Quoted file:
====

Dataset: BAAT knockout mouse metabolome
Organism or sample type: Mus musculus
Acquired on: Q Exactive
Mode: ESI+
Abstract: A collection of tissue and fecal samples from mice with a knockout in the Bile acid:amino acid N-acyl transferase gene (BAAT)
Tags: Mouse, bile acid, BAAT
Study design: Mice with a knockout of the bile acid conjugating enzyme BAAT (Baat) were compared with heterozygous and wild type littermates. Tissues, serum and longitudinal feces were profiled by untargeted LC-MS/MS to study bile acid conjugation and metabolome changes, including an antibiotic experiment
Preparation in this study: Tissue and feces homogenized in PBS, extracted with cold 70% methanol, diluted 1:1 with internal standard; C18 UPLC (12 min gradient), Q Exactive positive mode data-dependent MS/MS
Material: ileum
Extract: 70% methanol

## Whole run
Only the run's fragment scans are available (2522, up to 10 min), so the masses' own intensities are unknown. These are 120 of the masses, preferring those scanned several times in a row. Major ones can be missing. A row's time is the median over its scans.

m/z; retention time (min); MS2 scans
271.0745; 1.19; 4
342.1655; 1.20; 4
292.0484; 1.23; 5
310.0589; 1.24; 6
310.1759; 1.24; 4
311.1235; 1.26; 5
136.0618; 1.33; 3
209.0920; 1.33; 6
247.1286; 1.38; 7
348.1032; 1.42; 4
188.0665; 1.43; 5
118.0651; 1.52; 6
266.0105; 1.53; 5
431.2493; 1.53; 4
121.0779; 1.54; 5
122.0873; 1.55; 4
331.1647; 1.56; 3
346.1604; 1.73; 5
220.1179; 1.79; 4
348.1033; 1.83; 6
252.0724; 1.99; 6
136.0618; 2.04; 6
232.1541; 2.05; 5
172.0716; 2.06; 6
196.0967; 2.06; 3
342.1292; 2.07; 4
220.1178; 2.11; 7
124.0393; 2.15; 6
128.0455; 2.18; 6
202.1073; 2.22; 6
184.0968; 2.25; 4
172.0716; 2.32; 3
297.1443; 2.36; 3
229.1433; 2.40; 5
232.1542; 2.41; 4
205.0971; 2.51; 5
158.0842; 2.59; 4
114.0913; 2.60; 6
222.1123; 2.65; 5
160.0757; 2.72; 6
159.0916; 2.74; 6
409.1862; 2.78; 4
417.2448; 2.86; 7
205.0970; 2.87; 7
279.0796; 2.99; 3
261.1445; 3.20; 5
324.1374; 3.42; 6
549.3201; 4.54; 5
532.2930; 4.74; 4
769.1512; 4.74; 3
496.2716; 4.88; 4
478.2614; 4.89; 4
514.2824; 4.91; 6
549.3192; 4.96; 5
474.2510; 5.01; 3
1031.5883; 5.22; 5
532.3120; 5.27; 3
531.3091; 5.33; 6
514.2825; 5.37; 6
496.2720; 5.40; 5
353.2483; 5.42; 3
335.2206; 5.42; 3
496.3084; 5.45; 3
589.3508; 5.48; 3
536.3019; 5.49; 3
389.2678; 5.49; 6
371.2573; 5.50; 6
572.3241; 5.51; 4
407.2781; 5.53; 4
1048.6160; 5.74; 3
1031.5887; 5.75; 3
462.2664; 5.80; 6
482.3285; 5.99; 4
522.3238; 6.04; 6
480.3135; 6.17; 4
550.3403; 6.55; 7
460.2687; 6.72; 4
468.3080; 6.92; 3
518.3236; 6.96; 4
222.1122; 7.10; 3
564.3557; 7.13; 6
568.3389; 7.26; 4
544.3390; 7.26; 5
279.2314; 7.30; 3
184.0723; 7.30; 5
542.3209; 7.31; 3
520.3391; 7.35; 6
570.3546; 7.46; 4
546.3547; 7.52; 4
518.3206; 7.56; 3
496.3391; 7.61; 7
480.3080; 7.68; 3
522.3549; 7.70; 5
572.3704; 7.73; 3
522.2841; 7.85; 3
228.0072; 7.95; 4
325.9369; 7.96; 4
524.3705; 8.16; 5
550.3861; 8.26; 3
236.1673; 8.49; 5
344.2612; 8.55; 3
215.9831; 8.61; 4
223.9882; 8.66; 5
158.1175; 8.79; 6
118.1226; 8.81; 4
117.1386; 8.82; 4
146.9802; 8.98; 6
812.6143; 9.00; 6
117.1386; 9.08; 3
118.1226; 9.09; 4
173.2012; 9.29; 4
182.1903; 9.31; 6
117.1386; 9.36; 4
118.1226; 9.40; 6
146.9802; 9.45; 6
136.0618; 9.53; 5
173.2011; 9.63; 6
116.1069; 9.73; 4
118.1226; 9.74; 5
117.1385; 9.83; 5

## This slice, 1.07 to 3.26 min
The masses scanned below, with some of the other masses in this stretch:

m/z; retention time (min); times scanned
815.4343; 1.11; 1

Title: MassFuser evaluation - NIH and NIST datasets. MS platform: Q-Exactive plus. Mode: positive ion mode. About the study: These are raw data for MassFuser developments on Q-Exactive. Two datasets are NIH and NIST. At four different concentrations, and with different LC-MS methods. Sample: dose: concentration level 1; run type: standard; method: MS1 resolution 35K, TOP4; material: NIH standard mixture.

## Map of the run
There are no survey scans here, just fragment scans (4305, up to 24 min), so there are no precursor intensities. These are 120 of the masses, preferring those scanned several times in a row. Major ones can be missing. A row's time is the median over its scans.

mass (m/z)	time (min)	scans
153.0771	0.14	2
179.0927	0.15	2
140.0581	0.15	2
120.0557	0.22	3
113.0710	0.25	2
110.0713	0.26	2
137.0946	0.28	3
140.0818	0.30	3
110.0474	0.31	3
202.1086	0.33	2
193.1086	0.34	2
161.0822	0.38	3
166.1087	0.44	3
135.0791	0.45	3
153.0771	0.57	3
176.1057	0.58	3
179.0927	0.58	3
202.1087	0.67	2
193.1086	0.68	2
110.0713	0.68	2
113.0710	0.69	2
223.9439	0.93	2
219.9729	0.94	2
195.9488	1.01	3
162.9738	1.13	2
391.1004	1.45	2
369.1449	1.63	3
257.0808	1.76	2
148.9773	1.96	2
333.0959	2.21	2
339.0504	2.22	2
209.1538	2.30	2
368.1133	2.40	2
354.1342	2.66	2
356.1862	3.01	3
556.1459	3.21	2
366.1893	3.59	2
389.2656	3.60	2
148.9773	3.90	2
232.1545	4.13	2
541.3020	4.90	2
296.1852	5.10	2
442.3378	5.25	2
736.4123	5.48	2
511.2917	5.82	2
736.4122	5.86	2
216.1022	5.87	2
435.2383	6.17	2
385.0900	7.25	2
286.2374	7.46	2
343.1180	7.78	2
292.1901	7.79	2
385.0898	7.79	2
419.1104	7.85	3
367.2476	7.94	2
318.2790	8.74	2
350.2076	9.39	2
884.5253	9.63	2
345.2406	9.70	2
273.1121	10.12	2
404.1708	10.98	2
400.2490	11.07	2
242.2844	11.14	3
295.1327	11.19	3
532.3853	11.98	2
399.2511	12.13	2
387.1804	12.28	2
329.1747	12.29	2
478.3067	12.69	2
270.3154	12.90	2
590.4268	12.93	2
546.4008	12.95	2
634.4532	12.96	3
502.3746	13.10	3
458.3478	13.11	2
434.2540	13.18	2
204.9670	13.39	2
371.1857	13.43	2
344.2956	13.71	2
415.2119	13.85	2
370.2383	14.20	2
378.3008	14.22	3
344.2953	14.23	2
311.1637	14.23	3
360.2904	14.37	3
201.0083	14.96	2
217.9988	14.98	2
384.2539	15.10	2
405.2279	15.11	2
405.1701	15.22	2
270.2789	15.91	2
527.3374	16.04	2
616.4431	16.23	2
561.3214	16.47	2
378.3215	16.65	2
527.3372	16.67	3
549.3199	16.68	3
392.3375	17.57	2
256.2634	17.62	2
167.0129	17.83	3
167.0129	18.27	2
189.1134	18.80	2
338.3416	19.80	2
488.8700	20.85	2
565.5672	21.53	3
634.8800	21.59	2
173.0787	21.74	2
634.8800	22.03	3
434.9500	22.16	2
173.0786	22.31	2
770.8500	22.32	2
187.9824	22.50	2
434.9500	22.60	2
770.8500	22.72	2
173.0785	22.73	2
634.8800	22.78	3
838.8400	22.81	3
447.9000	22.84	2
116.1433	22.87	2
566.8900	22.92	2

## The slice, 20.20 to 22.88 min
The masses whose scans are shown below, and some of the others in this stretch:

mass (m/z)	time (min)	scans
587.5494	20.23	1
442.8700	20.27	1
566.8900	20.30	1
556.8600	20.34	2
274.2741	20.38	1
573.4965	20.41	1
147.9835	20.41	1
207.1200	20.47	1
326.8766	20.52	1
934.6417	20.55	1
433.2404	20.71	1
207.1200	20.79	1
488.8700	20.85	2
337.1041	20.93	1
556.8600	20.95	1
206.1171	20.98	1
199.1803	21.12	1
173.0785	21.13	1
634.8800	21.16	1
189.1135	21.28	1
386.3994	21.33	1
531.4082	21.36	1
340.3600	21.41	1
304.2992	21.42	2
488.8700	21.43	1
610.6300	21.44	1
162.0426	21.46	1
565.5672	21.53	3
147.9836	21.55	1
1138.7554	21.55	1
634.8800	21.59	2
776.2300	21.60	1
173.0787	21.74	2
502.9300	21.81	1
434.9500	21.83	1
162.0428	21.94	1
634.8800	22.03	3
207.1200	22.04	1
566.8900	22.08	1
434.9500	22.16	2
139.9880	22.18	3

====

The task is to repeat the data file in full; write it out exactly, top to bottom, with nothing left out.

Dataset: BAAT knockout mouse metabolome
Organism or sample type: Mus musculus
Acquired on: Q Exactive
Mode: ESI+
Abstract: A collection of tissue and fecal samples from mice with a knockout in the Bile acid:amino acid N-acyl transferase gene (BAAT)
Tags: Mouse, bile acid, BAAT
Study design: Mice with a knockout of the bile acid conjugating enzyme BAAT (Baat) were compared with heterozygous and wild type littermates. Tissues, serum and longitudinal feces were profiled by untargeted LC-MS/MS to study bile acid conjugation and metabolome changes, including an antibiotic experiment
Preparation in this study: Tissue and feces homogenized in PBS, extracted with cold 70% methanol, diluted 1:1 with internal standard; C18 UPLC (12 min gradient), Q Exactive positive mode data-dependent MS/MS
Material: ileum
Extract: 70% methanol

## Whole run
Only the run's fragment scans are available (2522, up to 10 min), so the masses' own intensities are unknown. These are 120 of the masses, preferring those scanned several times in a row. Major ones can be missing. A row's time is the median over its scans.

m/z; retention time (min); MS2 scans
271.0745; 1.19; 4
342.1655; 1.20; 4
292.0484; 1.23; 5
310.0589; 1.24; 6
310.1759; 1.24; 4
311.1235; 1.26; 5
136.0618; 1.33; 3
209.0920; 1.33; 6
247.1286; 1.38; 7
348.1032; 1.42; 4
188.0665; 1.43; 5
118.0651; 1.52; 6
266.0105; 1.53; 5
431.2493; 1.53; 4
121.0779; 1.54; 5
122.0873; 1.55; 4
331.1647; 1.56; 3
346.1604; 1.73; 5
220.1179; 1.79; 4
348.1033; 1.83; 6
252.0724; 1.99; 6
136.0618; 2.04; 6
232.1541; 2.05; 5
172.0716; 2.06; 6
196.0967; 2.06; 3
342.1292; 2.07; 4
220.1178; 2.11; 7
124.0393; 2.15; 6
128.0455; 2.18; 6
202.1073; 2.22; 6
184.0968; 2.25; 4
172.0716; 2.32; 3
297.1443; 2.36; 3
229.1433; 2.40; 5
232.1542; 2.41; 4
205.0971; 2.51; 5
158.0842; 2.59; 4
114.0913; 2.60; 6
222.1123; 2.65; 5
160.0757; 2.72; 6
159.0916; 2.74; 6
409.1862; 2.78; 4
417.2448; 2.86; 7
205.0970; 2.87; 7
279.0796; 2.99; 3
261.1445; 3.20; 5
324.1374; 3.42; 6
549.3201; 4.54; 5
532.2930; 4.74; 4
769.1512; 4.74; 3
496.2716; 4.88; 4
478.2614; 4.89; 4
514.2824; 4.91; 6
549.3192; 4.96; 5
474.2510; 5.01; 3
1031.5883; 5.22; 5
532.3120; 5.27; 3
531.3091; 5.33; 6
514.2825; 5.37; 6
496.2720; 5.40; 5
353.2483; 5.42; 3
335.2206; 5.42; 3
496.3084; 5.45; 3
589.3508; 5.48; 3
536.3019; 5.49; 3
389.2678; 5.49; 6
371.2573; 5.50; 6
572.3241; 5.51; 4
407.2781; 5.53; 4
1048.6160; 5.74; 3
1031.5887; 5.75; 3
462.2664; 5.80; 6
482.3285; 5.99; 4
522.3238; 6.04; 6
480.3135; 6.17; 4
550.3403; 6.55; 7
460.2687; 6.72; 4
468.3080; 6.92; 3
518.3236; 6.96; 4
222.1122; 7.10; 3
564.3557; 7.13; 6
568.3389; 7.26; 4
544.3390; 7.26; 5
279.2314; 7.30; 3
184.0723; 7.30; 5
542.3209; 7.31; 3
520.3391; 7.35; 6
570.3546; 7.46; 4
546.3547; 7.52; 4
518.3206; 7.56; 3
496.3391; 7.61; 7
480.3080; 7.68; 3
522.3549; 7.70; 5
572.3704; 7.73; 3
522.2841; 7.85; 3
228.0072; 7.95; 4
325.9369; 7.96; 4
524.3705; 8.16; 5
550.3861; 8.26; 3
236.1673; 8.49; 5
344.2612; 8.55; 3
215.9831; 8.61; 4
223.9882; 8.66; 5
158.1175; 8.79; 6
118.1226; 8.81; 4
117.1386; 8.82; 4
146.9802; 8.98; 6
812.6143; 9.00; 6
117.1386; 9.08; 3
118.1226; 9.09; 4
173.2012; 9.29; 4
182.1903; 9.31; 6
117.1386; 9.36; 4
118.1226; 9.40; 6
146.9802; 9.45; 6
136.0618; 9.53; 5
173.2011; 9.63; 6
116.1069; 9.73; 4
118.1226; 9.74; 5
117.1385; 9.83; 5

## This slice, 1.07 to 3.26 min
The masses scanned below, with some of the other masses in this stretch:

m/z; retention time (min); times scanned
815.4343; 1.11; 1

Title: MassFuser evaluation - NIH and NIST datasets. MS platform: Q-Exactive plus. Mode: positive ion mode. About the study: These are raw data for MassFuser developments on Q-Exactive. Two datasets are NIH and NIST. At four different concentrations, and with different LC-MS methods. Sample: dose: concentration level 1; run type: standard; method: MS1 resolution 35K, TOP4; material: NIH standard mixture.

## Map of the run
There are no survey scans here, just fragment scans (4305, up to 24 min), so there are no precursor intensities. These are 120 of the masses, preferring those scanned several times in a row. Major ones can be missing. A row's time is the median over its scans.

mass (m/z)	time (min)	scans
153.0771	0.14	2
179.0927	0.15	2
140.0581	0.15	2
120.0557	0.22	3
113.0710	0.25	2
110.0713	0.26	2
137.0946	0.28	3
140.0818	0.30	3
110.0474	0.31	3
202.1086	0.33	2
193.1086	0.34	2
161.0822	0.38	3
166.1087	0.44	3
135.0791	0.45	3
153.0771	0.57	3
176.1057	0.58	3
179.0927	0.58	3
202.1087	0.67	2
193.1086	0.68	2
110.0713	0.68	2
113.0710	0.69	2
223.9439	0.93	2
219.9729	0.94	2
195.9488	1.01	3
162.9738	1.13	2
391.1004	1.45	2
369.1449	1.63	3
257.0808	1.76	2
148.9773	1.96	2
333.0959	2.21	2
339.0504	2.22	2
209.1538	2.30	2
368.1133	2.40	2
354.1342	2.66	2
356.1862	3.01	3
556.1459	3.21	2
366.1893	3.59	2
389.2656	3.60	2
148.9773	3.90	2
232.1545	4.13	2
541.3020	4.90	2
296.1852	5.10	2
442.3378	5.25	2
736.4123	5.48	2
511.2917	5.82	2
736.4122	5.86	2
216.1022	5.87	2
435.2383	6.17	2
385.0900	7.25	2
286.2374	7.46	2
343.1180	7.78	2
292.1901	7.79	2
385.0898	7.79	2
419.1104	7.85	3
367.2476	7.94	2
318.2790	8.74	2
350.2076	9.39	2
884.5253	9.63	2
345.2406	9.70	2
273.1121	10.12	2
404.1708	10.98	2
400.2490	11.07	2
242.2844	11.14	3
295.1327	11.19	3
532.3853	11.98	2
399.2511	12.13	2
387.1804	12.28	2
329.1747	12.29	2
478.3067	12.69	2
270.3154	12.90	2
590.4268	12.93	2
546.4008	12.95	2
634.4532	12.96	3
502.3746	13.10	3
458.3478	13.11	2
434.2540	13.18	2
204.9670	13.39	2
371.1857	13.43	2
344.2956	13.71	2
415.2119	13.85	2
370.2383	14.20	2
378.3008	14.22	3
344.2953	14.23	2
311.1637	14.23	3
360.2904	14.37	3
201.0083	14.96	2
217.9988	14.98	2
384.2539	15.10	2
405.2279	15.11	2
405.1701	15.22	2
270.2789	15.91	2
527.3374	16.04	2
616.4431	16.23	2
561.3214	16.47	2
378.3215	16.65	2
527.3372	16.67	3
549.3199	16.68	3
392.3375	17.57	2
256.2634	17.62	2
167.0129	17.83	3
167.0129	18.27	2
189.1134	18.80	2
338.3416	19.80	2
488.8700	20.85	2
565.5672	21.53	3
634.8800	21.59	2
173.0787	21.74	2
634.8800	22.03	3
434.9500	22.16	2
173.0786	22.31	2
770.8500	22.32	2
187.9824	22.50	2
434.9500	22.60	2
770.8500	22.72	2
173.0785	22.73	2
634.8800	22.78	3
838.8400	22.81	3
447.9000	22.84	2
116.1433	22.87	2
566.8900	22.92	2

## The slice, 20.20 to 22.88 min
The masses whose scans are shown below, and some of the others in this stretch:

mass (m/z)	time (min)	scans
587.5494	20.23	1
442.8700	20.27	1
566.8900	20.30	1
556.8600	20.34	2
274.2741	20.38	1
573.4965	20.41	1
147.9835	20.41	1
207.1200	20.47	1
326.8766	20.52	1
934.6417	20.55	1
433.2404	20.71	1
207.1200	20.79	1
488.8700	20.85	2
337.1041	20.93	1
556.8600	20.95	1
206.1171	20.98	1
199.1803	21.12	1
173.0785	21.13	1
634.8800	21.16	1
189.1135	21.28	1
386.3994	21.33	1
531.4082	21.36	1
340.3600	21.41	1
304.2992	21.42	2
488.8700	21.43	1
610.6300	21.44	1
162.0426	21.46	1
565.5672	21.53	3
147.9836	21.55	1
1138.7554	21.55	1
634.8800	21.59	2
776.2300	21.60	1
173.0787	21.74	2
502.9300	21.81	1
434.9500	21.83	1
162.0428	21.94	1
634.8800	22.03	3
207.1200	22.04	1
566.8900	22.08	1
434.9500	22.16	2
139.9880	22.18	3